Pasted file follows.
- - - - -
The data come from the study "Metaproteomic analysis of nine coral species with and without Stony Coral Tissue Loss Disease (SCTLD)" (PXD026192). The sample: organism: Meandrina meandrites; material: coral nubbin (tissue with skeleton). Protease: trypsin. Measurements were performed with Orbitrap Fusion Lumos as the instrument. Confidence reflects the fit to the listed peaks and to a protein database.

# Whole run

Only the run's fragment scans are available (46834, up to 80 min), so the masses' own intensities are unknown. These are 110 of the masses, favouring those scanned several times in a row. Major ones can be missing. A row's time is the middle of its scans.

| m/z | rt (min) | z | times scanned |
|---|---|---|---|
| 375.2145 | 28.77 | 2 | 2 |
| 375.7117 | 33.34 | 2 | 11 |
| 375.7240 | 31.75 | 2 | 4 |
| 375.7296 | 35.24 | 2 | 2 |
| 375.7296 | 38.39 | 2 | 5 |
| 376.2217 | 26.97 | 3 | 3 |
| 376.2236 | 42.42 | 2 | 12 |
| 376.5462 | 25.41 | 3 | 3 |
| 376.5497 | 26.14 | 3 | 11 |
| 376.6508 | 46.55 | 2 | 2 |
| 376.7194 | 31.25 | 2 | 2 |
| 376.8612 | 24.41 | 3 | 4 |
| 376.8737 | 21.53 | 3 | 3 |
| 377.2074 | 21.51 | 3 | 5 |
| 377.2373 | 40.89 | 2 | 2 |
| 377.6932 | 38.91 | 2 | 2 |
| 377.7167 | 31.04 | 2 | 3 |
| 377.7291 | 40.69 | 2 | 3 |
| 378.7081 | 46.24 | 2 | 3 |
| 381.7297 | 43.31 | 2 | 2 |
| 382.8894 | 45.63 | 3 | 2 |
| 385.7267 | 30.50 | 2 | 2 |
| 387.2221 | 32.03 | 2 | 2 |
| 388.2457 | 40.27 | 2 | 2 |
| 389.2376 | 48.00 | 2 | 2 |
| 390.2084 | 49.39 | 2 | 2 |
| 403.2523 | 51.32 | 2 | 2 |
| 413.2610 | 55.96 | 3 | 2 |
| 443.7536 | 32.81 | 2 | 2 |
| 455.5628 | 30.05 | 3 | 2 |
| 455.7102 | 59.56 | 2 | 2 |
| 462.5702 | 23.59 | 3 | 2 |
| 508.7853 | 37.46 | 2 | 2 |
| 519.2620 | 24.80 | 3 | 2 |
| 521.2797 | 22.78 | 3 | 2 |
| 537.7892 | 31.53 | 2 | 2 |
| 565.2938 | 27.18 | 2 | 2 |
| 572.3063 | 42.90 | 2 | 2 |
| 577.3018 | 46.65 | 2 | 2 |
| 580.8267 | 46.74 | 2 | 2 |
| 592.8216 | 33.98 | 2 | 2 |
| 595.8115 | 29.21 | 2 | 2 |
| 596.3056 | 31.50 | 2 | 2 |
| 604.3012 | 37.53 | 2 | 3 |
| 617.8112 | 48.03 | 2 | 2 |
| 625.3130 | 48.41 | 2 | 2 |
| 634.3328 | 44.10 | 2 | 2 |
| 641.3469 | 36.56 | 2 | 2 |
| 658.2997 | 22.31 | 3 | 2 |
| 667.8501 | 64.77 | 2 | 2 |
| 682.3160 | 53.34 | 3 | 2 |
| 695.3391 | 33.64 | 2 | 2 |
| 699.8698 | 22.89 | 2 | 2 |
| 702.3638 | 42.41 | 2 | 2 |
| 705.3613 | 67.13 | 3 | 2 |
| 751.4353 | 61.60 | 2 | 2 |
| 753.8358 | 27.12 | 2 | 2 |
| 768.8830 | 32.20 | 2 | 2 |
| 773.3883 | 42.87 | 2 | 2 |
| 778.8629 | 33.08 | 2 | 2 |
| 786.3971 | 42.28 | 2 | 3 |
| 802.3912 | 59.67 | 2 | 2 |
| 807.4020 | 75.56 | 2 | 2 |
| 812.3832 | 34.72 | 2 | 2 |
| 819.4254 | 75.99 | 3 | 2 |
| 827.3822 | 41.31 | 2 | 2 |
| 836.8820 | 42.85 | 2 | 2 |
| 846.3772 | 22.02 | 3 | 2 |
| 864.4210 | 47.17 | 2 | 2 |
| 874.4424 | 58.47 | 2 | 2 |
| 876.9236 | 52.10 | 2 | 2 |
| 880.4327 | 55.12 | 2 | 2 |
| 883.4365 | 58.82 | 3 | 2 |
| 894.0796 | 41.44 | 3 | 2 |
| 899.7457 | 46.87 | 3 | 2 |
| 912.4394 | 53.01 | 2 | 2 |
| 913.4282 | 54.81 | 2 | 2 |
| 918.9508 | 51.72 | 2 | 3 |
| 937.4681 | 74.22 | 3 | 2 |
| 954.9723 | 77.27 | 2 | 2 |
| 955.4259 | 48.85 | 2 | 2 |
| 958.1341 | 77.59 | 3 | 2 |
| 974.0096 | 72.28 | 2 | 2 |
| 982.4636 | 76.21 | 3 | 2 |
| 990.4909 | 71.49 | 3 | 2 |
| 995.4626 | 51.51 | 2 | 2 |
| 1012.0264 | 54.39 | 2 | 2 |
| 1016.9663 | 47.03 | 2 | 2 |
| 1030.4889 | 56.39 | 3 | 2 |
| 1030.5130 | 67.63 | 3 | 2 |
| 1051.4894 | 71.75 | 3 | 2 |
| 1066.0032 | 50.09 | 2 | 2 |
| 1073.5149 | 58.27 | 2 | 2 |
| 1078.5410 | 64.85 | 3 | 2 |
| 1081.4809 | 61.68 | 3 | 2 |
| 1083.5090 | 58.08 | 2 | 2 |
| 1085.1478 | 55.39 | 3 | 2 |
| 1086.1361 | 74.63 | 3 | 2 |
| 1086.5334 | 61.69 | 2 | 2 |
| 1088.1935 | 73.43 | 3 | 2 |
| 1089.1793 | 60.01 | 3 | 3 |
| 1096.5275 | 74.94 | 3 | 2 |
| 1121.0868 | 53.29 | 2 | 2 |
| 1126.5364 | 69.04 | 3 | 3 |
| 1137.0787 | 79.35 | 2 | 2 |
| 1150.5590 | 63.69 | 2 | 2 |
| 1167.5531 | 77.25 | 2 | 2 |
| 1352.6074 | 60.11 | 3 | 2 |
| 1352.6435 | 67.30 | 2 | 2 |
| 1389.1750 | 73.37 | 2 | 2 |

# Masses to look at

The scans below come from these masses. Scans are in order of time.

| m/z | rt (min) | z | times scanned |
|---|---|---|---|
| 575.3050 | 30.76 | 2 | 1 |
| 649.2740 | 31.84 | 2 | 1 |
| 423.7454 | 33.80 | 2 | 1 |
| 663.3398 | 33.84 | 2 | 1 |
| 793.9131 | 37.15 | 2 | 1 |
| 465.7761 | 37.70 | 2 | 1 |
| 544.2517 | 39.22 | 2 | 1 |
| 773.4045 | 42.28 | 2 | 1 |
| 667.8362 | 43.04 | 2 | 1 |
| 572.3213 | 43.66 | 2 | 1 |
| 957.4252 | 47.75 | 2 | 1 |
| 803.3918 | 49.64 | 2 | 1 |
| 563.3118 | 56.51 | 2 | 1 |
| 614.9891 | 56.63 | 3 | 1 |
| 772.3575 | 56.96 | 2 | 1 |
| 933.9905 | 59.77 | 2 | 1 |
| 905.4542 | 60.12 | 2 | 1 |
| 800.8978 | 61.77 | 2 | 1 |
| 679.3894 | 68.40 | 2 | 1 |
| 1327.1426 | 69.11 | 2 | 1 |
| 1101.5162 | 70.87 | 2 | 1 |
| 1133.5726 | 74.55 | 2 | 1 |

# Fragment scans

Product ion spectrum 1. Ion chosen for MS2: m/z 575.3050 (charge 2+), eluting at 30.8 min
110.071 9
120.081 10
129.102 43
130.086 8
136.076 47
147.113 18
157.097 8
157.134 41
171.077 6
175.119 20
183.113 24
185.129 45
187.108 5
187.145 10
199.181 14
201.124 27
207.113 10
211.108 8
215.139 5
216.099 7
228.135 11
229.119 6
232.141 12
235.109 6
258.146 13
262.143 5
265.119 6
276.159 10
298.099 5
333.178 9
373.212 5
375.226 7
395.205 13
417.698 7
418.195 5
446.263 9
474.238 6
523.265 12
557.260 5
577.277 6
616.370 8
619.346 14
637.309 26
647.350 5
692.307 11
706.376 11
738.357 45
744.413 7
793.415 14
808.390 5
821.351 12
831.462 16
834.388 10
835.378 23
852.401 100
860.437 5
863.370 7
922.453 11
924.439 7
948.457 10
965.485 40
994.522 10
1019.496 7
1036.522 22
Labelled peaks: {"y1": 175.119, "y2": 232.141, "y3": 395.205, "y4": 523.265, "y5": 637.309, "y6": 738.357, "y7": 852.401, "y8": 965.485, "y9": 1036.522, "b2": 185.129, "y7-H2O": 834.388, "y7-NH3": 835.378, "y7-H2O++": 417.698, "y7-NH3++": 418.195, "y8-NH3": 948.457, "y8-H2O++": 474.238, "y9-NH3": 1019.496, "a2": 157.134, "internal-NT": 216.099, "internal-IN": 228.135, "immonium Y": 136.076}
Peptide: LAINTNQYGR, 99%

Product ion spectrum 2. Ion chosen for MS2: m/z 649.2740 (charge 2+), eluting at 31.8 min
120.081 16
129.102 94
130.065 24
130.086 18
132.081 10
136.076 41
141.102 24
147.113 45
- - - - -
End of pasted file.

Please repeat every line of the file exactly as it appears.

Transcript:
The data come from the study "Metaproteomic analysis of nine coral species with and without Stony Coral Tissue Loss Disease (SCTLD)" (PXD026192). The sample: organism: Meandrina meandrites; material: coral nubbin (tissue with skeleton). Protease: trypsin. Measurements were performed with Orbitrap Fusion Lumos as the instrument. Confidence reflects the fit to the listed peaks and to a protein database.

# Whole run

Only the run's fragment scans are available (46834, up to 80 min), so the masses' own intensities are unknown. These are 110 of the masses, favouring those scanned several times in a row. Major ones can be missing. A row's time is the middle of its scans.

| m/z | rt (min) | z | times scanned |
|---|---|---|---|
| 375.2145 | 28.77 | 2 | 2 |
| 375.7117 | 33.34 | 2 | 11 |
| 375.7240 | 31.75 | 2 | 4 |
| 375.7296 | 35.24 | 2 | 2 |
| 375.7296 | 38.39 | 2 | 5 |
| 376.2217 | 26.97 | 3 | 3 |
| 376.2236 | 42.42 | 2 | 12 |
| 376.5462 | 25.41 | 3 | 3 |
| 376.5497 | 26.14 | 3 | 11 |
| 376.6508 | 46.55 | 2 | 2 |
| 376.7194 | 31.25 | 2 | 2 |
| 376.8612 | 24.41 | 3 | 4 |
| 376.8737 | 21.53 | 3 | 3 |
| 377.2074 | 21.51 | 3 | 5 |
| 377.2373 | 40.89 | 2 | 2 |
| 377.6932 | 38.91 | 2 | 2 |
| 377.7167 | 31.04 | 2 | 3 |
| 377.7291 | 40.69 | 2 | 3 |
| 378.7081 | 46.24 | 2 | 3 |
| 381.7297 | 43.31 | 2 | 2 |
| 382.8894 | 45.63 | 3 | 2 |
| 385.7267 | 30.50 | 2 | 2 |
| 387.2221 | 32.03 | 2 | 2 |
| 388.2457 | 40.27 | 2 | 2 |
| 389.2376 | 48.00 | 2 | 2 |
| 390.2084 | 49.39 | 2 | 2 |
| 403.2523 | 51.32 | 2 | 2 |
| 413.2610 | 55.96 | 3 | 2 |
| 443.7536 | 32.81 | 2 | 2 |
| 455.5628 | 30.05 | 3 | 2 |
| 455.7102 | 59.56 | 2 | 2 |
| 462.5702 | 23.59 | 3 | 2 |
| 508.7853 | 37.46 | 2 | 2 |
| 519.2620 | 24.80 | 3 | 2 |
| 521.2797 | 22.78 | 3 | 2 |
| 537.7892 | 31.53 | 2 | 2 |
| 565.2938 | 27.18 | 2 | 2 |
| 572.3063 | 42.90 | 2 | 2 |
| 577.3018 | 46.65 | 2 | 2 |
| 580.8267 | 46.74 | 2 | 2 |
| 592.8216 | 33.98 | 2 | 2 |
| 595.8115 | 29.21 | 2 | 2 |
| 596.3056 | 31.50 | 2 | 2 |
| 604.3012 | 37.53 | 2 | 3 |
| 617.8112 | 48.03 | 2 | 2 |
| 625.3130 | 48.41 | 2 | 2 |
| 634.3328 | 44.10 | 2 | 2 |
| 641.3469 | 36.56 | 2 | 2 |
| 658.2997 | 22.31 | 3 | 2 |
| 667.8501 | 64.77 | 2 | 2 |
| 682.3160 | 53.34 | 3 | 2 |
| 695.3391 | 33.64 | 2 | 2 |
| 699.8698 | 22.89 | 2 | 2 |
| 702.3638 | 42.41 | 2 | 2 |
| 705.3613 | 67.13 | 3 | 2 |
| 751.4353 | 61.60 | 2 | 2 |
| 753.8358 | 27.12 | 2 | 2 |
| 768.8830 | 32.20 | 2 | 2 |
| 773.3883 | 42.87 | 2 | 2 |
| 778.8629 | 33.08 | 2 | 2 |
| 786.3971 | 42.28 | 2 | 3 |
| 802.3912 | 59.67 | 2 | 2 |
| 807.4020 | 75.56 | 2 | 2 |
| 812.3832 | 34.72 | 2 | 2 |
| 819.4254 | 75.99 | 3 | 2 |
| 827.3822 | 41.31 | 2 | 2 |
| 836.8820 | 42.85 | 2 | 2 |
| 846.3772 | 22.02 | 3 | 2 |
| 864.4210 | 47.17 | 2 | 2 |
| 874.4424 | 58.47 | 2 | 2 |
| 876.9236 | 52.10 | 2 | 2 |
| 880.4327 | 55.12 | 2 | 2 |
| 883.4365 | 58.82 | 3 | 2 |
| 894.0796 | 41.44 | 3 | 2 |
| 899.7457 | 46.87 | 3 | 2 |
| 912.4394 | 53.01 | 2 | 2 |
| 913.4282 | 54.81 | 2 | 2 |
| 918.9508 | 51.72 | 2 | 3 |
| 937.4681 | 74.22 | 3 | 2 |
| 954.9723 | 77.27 | 2 | 2 |
| 955.4259 | 48.85 | 2 | 2 |
| 958.1341 | 77.59 | 3 | 2 |
| 974.0096 | 72.28 | 2 | 2 |
| 982.4636 | 76.21 | 3 | 2 |
| 990.4909 | 71.49 | 3 | 2 |
| 995.4626 | 51.51 | 2 | 2 |
| 1012.0264 | 54.39 | 2 | 2 |
| 1016.9663 | 47.03 | 2 | 2 |
| 1030.4889 | 56.39 | 3 | 2 |
| 1030.5130 | 67.63 | 3 | 2 |
| 1051.4894 | 71.75 | 3 | 2 |
| 1066.0032 | 50.09 | 2 | 2 |
| 1073.5149 | 58.27 | 2 | 2 |
| 1078.5410 | 64.85 | 3 | 2 |
| 1081.4809 | 61.68 | 3 | 2 |
| 1083.5090 | 58.08 | 2 | 2 |
| 1085.1478 | 55.39 | 3 | 2 |
| 1086.1361 | 74.63 | 3 | 2 |
| 1086.5334 | 61.69 | 2 | 2 |
| 1088.1935 | 73.43 | 3 | 2 |
| 1089.1793 | 60.01 | 3 | 3 |
| 1096.5275 | 74.94 | 3 | 2 |
| 1121.0868 | 53.29 | 2 | 2 |
| 1126.5364 | 69.04 | 3 | 3 |
| 1137.0787 | 79.35 | 2 | 2 |
| 1150.5590 | 63.69 | 2 | 2 |
| 1167.5531 | 77.25 | 2 | 2 |
| 1352.6074 | 60.11 | 3 | 2 |
| 1352.6435 | 67.30 | 2 | 2 |
| 1389.1750 | 73.37 | 2 | 2 |

# Masses to look at

The scans below come from these masses. Scans are in order of time.

| m/z | rt (min) | z | times scanned |
|---|---|---|---|
| 575.3050 | 30.76 | 2 | 1 |
| 649.2740 | 31.84 | 2 | 1 |
| 423.7454 | 33.80 | 2 | 1 |
| 663.3398 | 33.84 | 2 | 1 |
| 793.9131 | 37.15 | 2 | 1 |
| 465.7761 | 37.70 | 2 | 1 |
| 544.2517 | 39.22 | 2 | 1 |
| 773.4045 | 42.28 | 2 | 1 |
| 667.8362 | 43.04 | 2 | 1 |
| 572.3213 | 43.66 | 2 | 1 |
| 957.4252 | 47.75 | 2 | 1 |
| 803.3918 | 49.64 | 2 | 1 |
| 563.3118 | 56.51 | 2 | 1 |
| 614.9891 | 56.63 | 3 | 1 |
| 772.3575 | 56.96 | 2 | 1 |
| 933.9905 | 59.77 | 2 | 1 |
| 905.4542 | 60.12 | 2 | 1 |
| 800.8978 | 61.77 | 2 | 1 |
| 679.3894 | 68.40 | 2 | 1 |
| 1327.1426 | 69.11 | 2 | 1 |
| 1101.5162 | 70.87 | 2 | 1 |
| 1133.5726 | 74.55 | 2 | 1 |

# Fragment scans

Product ion spectrum 1. Ion chosen for MS2: m/z 575.3050 (charge 2+), eluting at 30.8 min
110.071 9
120.081 10
129.102 43
130.086 8
136.076 47
147.113 18
157.097 8
157.134 41
171.077 6
175.119 20
183.113 24
185.129 45
187.108 5
187.145 10
199.181 14
201.124 27
207.113 10
211.108 8
215.139 5
216.099 7
228.135 11
229.119 6
232.141 12
235.109 6
258.146 13
262.143 5
265.119 6
276.159 10
298.099 5
333.178 9
373.212 5
375.226 7
395.205 13
417.698 7
418.195 5
446.263 9
474.238 6
523.265 12
557.260 5
577.277 6
616.370 8
619.346 14
637.309 26
647.350 5
692.307 11
706.376 11
738.357 45
744.413 7
793.415 14
808.390 5
821.351 12
831.462 16
834.388 10
835.378 23
852.401 100
860.437 5
863.370 7
922.453 11
924.439 7
948.457 10
965.485 40
994.522 10
1019.496 7
1036.522 22
Labelled peaks: {"y1": 175.119, "y2": 232.141, "y3": 395.205, "y4": 523.265, "y5": 637.309, "y6": 738.357, "y7": 852.401, "y8": 965.485, "y9": 1036.522, "b2": 185.129, "y7-H2O": 834.388, "y7-NH3": 835.378, "y7-H2O++": 417.698, "y7-NH3++": 418.195, "y8-NH3": 948.457, "y8-H2O++": 474.238, "y9-NH3": 1019.496, "a2": 157.134, "internal-NT": 216.099, "internal-IN": 228.135, "immonium Y": 136.076}
Peptide: LAINTNQYGR, 99%

Product ion spectrum 2. Ion chosen for MS2: m/z 649.2740 (charge 2+), eluting at 31.8 min
120.081 16
129.102 94
130.065 24
130.086 18
132.081 10
136.076 41
141.102 24
147.113 45